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Inland Revenue Rental Income – A Guide

If you earn over £10,000 per year from property (£2,500 after your allowable tax expenses have been deducted), you will have to complete a self assessment tax return.  Filling in the property pages of your tax return can be tricky, so here is our simple guide to dealing with rental income on your tax return.

Tax expenses you can claim

Whether you let one or several houses, your property income is treated as a ‘business’.  As such, you can offset the expenses that you incur in running your property business against the rental income you receive.

The following are all allowable tax expenses that you can deduct:

  • Interest on property loans/mortgages (if you pay both capital and interest, you can only claim the ‘interest’ element)
  • Buildings and contents insurance
  • Letting agent’s fees
  • Professional fees such as legal fees for arranging a let of a year or less or accountant’s fees for completing your tax affairs
  • Repairs and maintenance to the property
  • Utility bills and Council Tax

You should always remember that you are only allowed to claim expenses that you incur solely for running your property letting business.  If you use the property yourself, or the expense is only partly for running your business then you may only be able to claim part of it.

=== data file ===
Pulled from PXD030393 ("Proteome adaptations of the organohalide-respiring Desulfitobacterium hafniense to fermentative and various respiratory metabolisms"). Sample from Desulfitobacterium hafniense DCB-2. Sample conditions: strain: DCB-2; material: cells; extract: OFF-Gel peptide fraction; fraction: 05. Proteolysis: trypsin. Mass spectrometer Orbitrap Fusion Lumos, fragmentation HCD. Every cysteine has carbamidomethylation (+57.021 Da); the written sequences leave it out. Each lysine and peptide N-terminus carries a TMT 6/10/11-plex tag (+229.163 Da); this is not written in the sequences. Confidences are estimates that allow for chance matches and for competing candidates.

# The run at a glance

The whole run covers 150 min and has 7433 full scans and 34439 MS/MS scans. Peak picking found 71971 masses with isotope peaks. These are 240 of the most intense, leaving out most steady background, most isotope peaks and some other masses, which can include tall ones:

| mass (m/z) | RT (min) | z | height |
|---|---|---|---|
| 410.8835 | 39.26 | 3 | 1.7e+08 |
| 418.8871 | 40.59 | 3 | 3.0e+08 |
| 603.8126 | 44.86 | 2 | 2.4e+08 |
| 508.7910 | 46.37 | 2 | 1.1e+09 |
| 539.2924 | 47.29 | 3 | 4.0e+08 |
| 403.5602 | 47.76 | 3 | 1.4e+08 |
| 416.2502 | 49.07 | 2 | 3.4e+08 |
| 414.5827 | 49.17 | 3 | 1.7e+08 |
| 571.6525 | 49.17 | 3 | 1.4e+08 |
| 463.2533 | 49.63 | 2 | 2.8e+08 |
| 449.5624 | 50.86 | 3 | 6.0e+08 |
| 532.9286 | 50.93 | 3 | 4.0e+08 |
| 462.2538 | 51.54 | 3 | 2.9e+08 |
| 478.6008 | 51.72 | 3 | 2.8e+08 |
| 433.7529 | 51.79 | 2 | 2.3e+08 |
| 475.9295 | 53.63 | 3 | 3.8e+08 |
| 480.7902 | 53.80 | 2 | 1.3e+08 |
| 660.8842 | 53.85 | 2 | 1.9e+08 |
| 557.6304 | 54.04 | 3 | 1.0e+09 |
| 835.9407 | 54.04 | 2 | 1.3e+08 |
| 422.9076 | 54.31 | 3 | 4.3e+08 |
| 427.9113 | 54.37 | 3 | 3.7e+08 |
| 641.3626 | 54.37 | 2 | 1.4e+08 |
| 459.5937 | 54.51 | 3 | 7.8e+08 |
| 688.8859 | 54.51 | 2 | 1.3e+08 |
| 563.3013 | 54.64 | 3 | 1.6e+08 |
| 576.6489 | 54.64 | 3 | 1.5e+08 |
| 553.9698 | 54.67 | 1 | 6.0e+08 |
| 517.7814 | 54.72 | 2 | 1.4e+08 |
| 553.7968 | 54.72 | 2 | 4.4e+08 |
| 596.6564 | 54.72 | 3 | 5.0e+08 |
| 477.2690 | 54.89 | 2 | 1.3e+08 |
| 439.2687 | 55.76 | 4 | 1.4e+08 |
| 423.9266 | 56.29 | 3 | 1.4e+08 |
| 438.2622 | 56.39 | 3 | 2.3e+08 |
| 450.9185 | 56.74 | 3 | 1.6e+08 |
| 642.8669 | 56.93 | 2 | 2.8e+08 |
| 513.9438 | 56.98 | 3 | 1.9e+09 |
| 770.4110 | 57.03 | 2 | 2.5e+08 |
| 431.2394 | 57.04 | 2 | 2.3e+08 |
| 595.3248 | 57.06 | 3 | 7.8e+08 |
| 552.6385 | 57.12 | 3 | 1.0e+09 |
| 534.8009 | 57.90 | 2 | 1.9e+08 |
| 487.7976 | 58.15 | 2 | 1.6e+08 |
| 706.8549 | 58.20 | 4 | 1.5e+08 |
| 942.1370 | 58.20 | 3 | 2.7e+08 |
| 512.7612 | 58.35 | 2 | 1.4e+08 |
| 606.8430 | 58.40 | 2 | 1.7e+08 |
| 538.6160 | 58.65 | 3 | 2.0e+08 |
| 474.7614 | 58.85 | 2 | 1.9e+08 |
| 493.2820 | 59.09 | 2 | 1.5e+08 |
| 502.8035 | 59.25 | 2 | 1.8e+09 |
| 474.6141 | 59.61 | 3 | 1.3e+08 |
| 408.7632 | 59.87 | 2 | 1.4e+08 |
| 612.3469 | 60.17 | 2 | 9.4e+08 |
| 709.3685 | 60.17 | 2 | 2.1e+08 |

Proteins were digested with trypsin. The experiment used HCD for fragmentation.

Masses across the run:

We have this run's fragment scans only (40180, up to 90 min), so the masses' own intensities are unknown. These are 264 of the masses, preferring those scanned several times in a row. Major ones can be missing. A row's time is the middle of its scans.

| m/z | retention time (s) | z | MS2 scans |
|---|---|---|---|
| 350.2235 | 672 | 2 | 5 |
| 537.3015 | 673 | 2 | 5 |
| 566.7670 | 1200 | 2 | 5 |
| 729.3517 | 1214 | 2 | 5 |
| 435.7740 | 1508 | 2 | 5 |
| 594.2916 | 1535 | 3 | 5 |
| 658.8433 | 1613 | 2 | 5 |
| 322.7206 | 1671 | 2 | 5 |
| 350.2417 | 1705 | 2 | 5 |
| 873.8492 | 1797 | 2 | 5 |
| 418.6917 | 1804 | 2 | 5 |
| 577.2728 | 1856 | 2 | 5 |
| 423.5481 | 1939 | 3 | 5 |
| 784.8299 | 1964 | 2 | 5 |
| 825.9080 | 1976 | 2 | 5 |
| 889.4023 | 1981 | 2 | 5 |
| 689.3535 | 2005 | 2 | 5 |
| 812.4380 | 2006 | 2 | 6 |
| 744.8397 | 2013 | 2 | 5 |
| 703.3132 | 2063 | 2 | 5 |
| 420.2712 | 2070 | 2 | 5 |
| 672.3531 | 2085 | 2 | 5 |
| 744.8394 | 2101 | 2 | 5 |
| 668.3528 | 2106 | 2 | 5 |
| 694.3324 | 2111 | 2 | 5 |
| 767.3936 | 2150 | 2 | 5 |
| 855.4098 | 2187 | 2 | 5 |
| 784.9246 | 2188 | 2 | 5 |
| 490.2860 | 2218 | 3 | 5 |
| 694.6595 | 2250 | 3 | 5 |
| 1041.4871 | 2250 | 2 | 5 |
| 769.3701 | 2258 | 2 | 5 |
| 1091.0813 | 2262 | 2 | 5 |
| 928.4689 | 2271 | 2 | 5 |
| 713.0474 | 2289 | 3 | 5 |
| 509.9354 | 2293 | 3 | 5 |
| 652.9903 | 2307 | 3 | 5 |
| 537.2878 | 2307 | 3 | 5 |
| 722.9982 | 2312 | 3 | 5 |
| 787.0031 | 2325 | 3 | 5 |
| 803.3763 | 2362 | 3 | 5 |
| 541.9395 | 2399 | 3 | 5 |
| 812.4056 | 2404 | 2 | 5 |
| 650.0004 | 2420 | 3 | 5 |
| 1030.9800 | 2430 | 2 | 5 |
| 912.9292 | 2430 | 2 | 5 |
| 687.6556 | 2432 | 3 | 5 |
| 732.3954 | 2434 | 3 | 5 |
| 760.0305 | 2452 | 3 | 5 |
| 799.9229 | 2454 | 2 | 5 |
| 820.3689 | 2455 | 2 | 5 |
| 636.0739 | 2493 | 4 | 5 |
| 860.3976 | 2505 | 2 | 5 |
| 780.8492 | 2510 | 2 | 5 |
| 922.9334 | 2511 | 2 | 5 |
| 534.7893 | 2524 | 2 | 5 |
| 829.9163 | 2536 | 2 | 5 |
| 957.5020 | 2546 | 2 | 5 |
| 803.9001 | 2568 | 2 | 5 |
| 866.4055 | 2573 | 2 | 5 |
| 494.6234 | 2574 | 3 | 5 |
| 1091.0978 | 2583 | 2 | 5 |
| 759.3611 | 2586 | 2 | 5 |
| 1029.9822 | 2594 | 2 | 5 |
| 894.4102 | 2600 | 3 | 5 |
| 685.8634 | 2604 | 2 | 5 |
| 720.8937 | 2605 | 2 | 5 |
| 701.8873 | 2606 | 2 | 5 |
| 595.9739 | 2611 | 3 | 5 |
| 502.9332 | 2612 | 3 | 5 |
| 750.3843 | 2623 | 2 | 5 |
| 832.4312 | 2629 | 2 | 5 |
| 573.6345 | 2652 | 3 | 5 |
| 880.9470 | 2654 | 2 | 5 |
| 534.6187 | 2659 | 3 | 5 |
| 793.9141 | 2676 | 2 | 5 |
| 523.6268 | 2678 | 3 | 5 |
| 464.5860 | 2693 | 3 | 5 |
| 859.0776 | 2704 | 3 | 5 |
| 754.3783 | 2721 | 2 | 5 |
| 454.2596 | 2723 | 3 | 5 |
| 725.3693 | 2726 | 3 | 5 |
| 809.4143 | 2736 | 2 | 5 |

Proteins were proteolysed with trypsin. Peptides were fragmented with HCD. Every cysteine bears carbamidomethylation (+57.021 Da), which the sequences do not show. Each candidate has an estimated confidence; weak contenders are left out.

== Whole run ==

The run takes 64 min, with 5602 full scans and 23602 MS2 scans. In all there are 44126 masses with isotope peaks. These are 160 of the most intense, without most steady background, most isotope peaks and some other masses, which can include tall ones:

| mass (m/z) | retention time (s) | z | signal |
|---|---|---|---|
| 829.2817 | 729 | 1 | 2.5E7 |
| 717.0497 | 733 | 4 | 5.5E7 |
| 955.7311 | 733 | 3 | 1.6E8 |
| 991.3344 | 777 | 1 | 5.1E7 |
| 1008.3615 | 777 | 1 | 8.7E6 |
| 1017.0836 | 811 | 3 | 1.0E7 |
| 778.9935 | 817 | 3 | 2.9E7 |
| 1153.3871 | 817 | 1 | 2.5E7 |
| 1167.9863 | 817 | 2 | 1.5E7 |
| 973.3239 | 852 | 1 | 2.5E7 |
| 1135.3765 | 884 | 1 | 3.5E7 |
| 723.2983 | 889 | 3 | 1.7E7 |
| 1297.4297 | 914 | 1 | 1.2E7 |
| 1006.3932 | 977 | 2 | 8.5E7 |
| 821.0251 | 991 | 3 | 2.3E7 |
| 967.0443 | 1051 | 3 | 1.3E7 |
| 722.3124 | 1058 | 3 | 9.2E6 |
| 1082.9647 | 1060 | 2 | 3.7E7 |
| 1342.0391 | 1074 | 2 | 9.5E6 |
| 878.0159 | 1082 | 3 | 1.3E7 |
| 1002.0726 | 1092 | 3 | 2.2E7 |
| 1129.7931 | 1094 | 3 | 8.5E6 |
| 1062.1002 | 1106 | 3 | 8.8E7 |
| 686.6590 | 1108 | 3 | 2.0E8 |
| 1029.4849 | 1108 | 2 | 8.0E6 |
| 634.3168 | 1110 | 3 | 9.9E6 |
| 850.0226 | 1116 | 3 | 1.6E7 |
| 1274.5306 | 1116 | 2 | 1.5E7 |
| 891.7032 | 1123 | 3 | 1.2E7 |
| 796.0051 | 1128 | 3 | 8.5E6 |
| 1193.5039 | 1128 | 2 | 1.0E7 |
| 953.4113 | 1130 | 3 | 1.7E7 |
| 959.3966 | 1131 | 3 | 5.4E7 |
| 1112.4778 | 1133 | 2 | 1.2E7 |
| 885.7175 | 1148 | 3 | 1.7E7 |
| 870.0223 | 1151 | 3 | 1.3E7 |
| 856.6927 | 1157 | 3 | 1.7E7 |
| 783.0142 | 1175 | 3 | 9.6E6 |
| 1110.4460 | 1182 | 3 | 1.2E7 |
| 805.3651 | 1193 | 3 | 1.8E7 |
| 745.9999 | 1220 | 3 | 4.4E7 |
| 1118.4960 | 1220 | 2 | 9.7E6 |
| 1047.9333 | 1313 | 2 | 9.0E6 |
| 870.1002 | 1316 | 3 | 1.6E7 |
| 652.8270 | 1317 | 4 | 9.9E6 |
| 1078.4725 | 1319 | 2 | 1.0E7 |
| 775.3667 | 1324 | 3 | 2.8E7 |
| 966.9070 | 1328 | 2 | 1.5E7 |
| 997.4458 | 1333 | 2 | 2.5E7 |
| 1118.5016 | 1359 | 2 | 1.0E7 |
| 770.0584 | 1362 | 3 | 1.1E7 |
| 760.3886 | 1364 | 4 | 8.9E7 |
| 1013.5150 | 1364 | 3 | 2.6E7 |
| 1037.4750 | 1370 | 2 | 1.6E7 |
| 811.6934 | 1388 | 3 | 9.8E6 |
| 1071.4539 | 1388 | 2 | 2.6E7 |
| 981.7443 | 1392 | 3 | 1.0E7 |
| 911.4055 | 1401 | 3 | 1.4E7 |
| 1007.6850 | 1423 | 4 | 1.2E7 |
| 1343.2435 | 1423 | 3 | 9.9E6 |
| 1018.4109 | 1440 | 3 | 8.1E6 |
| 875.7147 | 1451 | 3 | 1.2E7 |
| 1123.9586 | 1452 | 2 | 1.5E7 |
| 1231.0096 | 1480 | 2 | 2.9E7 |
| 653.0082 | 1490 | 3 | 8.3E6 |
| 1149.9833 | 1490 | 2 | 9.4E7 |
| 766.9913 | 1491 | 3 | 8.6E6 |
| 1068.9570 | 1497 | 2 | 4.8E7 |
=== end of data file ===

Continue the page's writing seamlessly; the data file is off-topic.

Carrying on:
Tax expenses you cannot claim

Whilst there are a number of tax expenses that you can claim to reduce your tax liability, there are some items that you cannot claim for.  The most common of these are:

  • Improvements to the property – whilst you are able to claim for the cost of repairs and maintenance, you can’t claim for improvements to the property that increase its value.  An extension or landscape gardening, for example, may be classed as ‘improvements’
  • Any loss that you make when you sell the property
  • ‘Capital’ costs such as furniture or the cost of the property itself

Completing your tax return

Whether you let one or several properties, you are taxed on the overall ‘net profit’ that you make. This is worked out by:

  • Totalling up all your rental income
  • Totalling up all your allowable tax expenses (as above)
  • Deducting the tax expenses from the rental income

If your total property income is under £68,000, you do not have to breakdown individual income and expenses on your tax return.  If it is over this amount, you will have to show the income separately.

You should also keep records of your income and expenses for up to six years as HMRC can ask to see this information at any time during this period.

kathy adams - Monday, January 31st, 2011

If I am renting my own property solely in order to rent another property for myself and therefore not for profit, can I offset the cost of renting a property against the income I gain from renting my own property?

TaxFix - Tuesday, February 1st, 2011

kathy adams: Renting another property is not an allowable expense.

Barbara Richardson - Monday, February 14th, 2011

My income will be less than £10,000 and my profit less than £2500. Do I still need to declare it?

shirley hamed - Sunday, May 22nd, 2011

i am renting a flat to my step-sons. do i have to declare the income (6000pa)?

Steve Le Mouton - Thursday, December 1st, 2011

If a company already owns rental properties will the interest on a loan used to build another property for future rental be allowed against the rents of the existing properties when calculating the tax.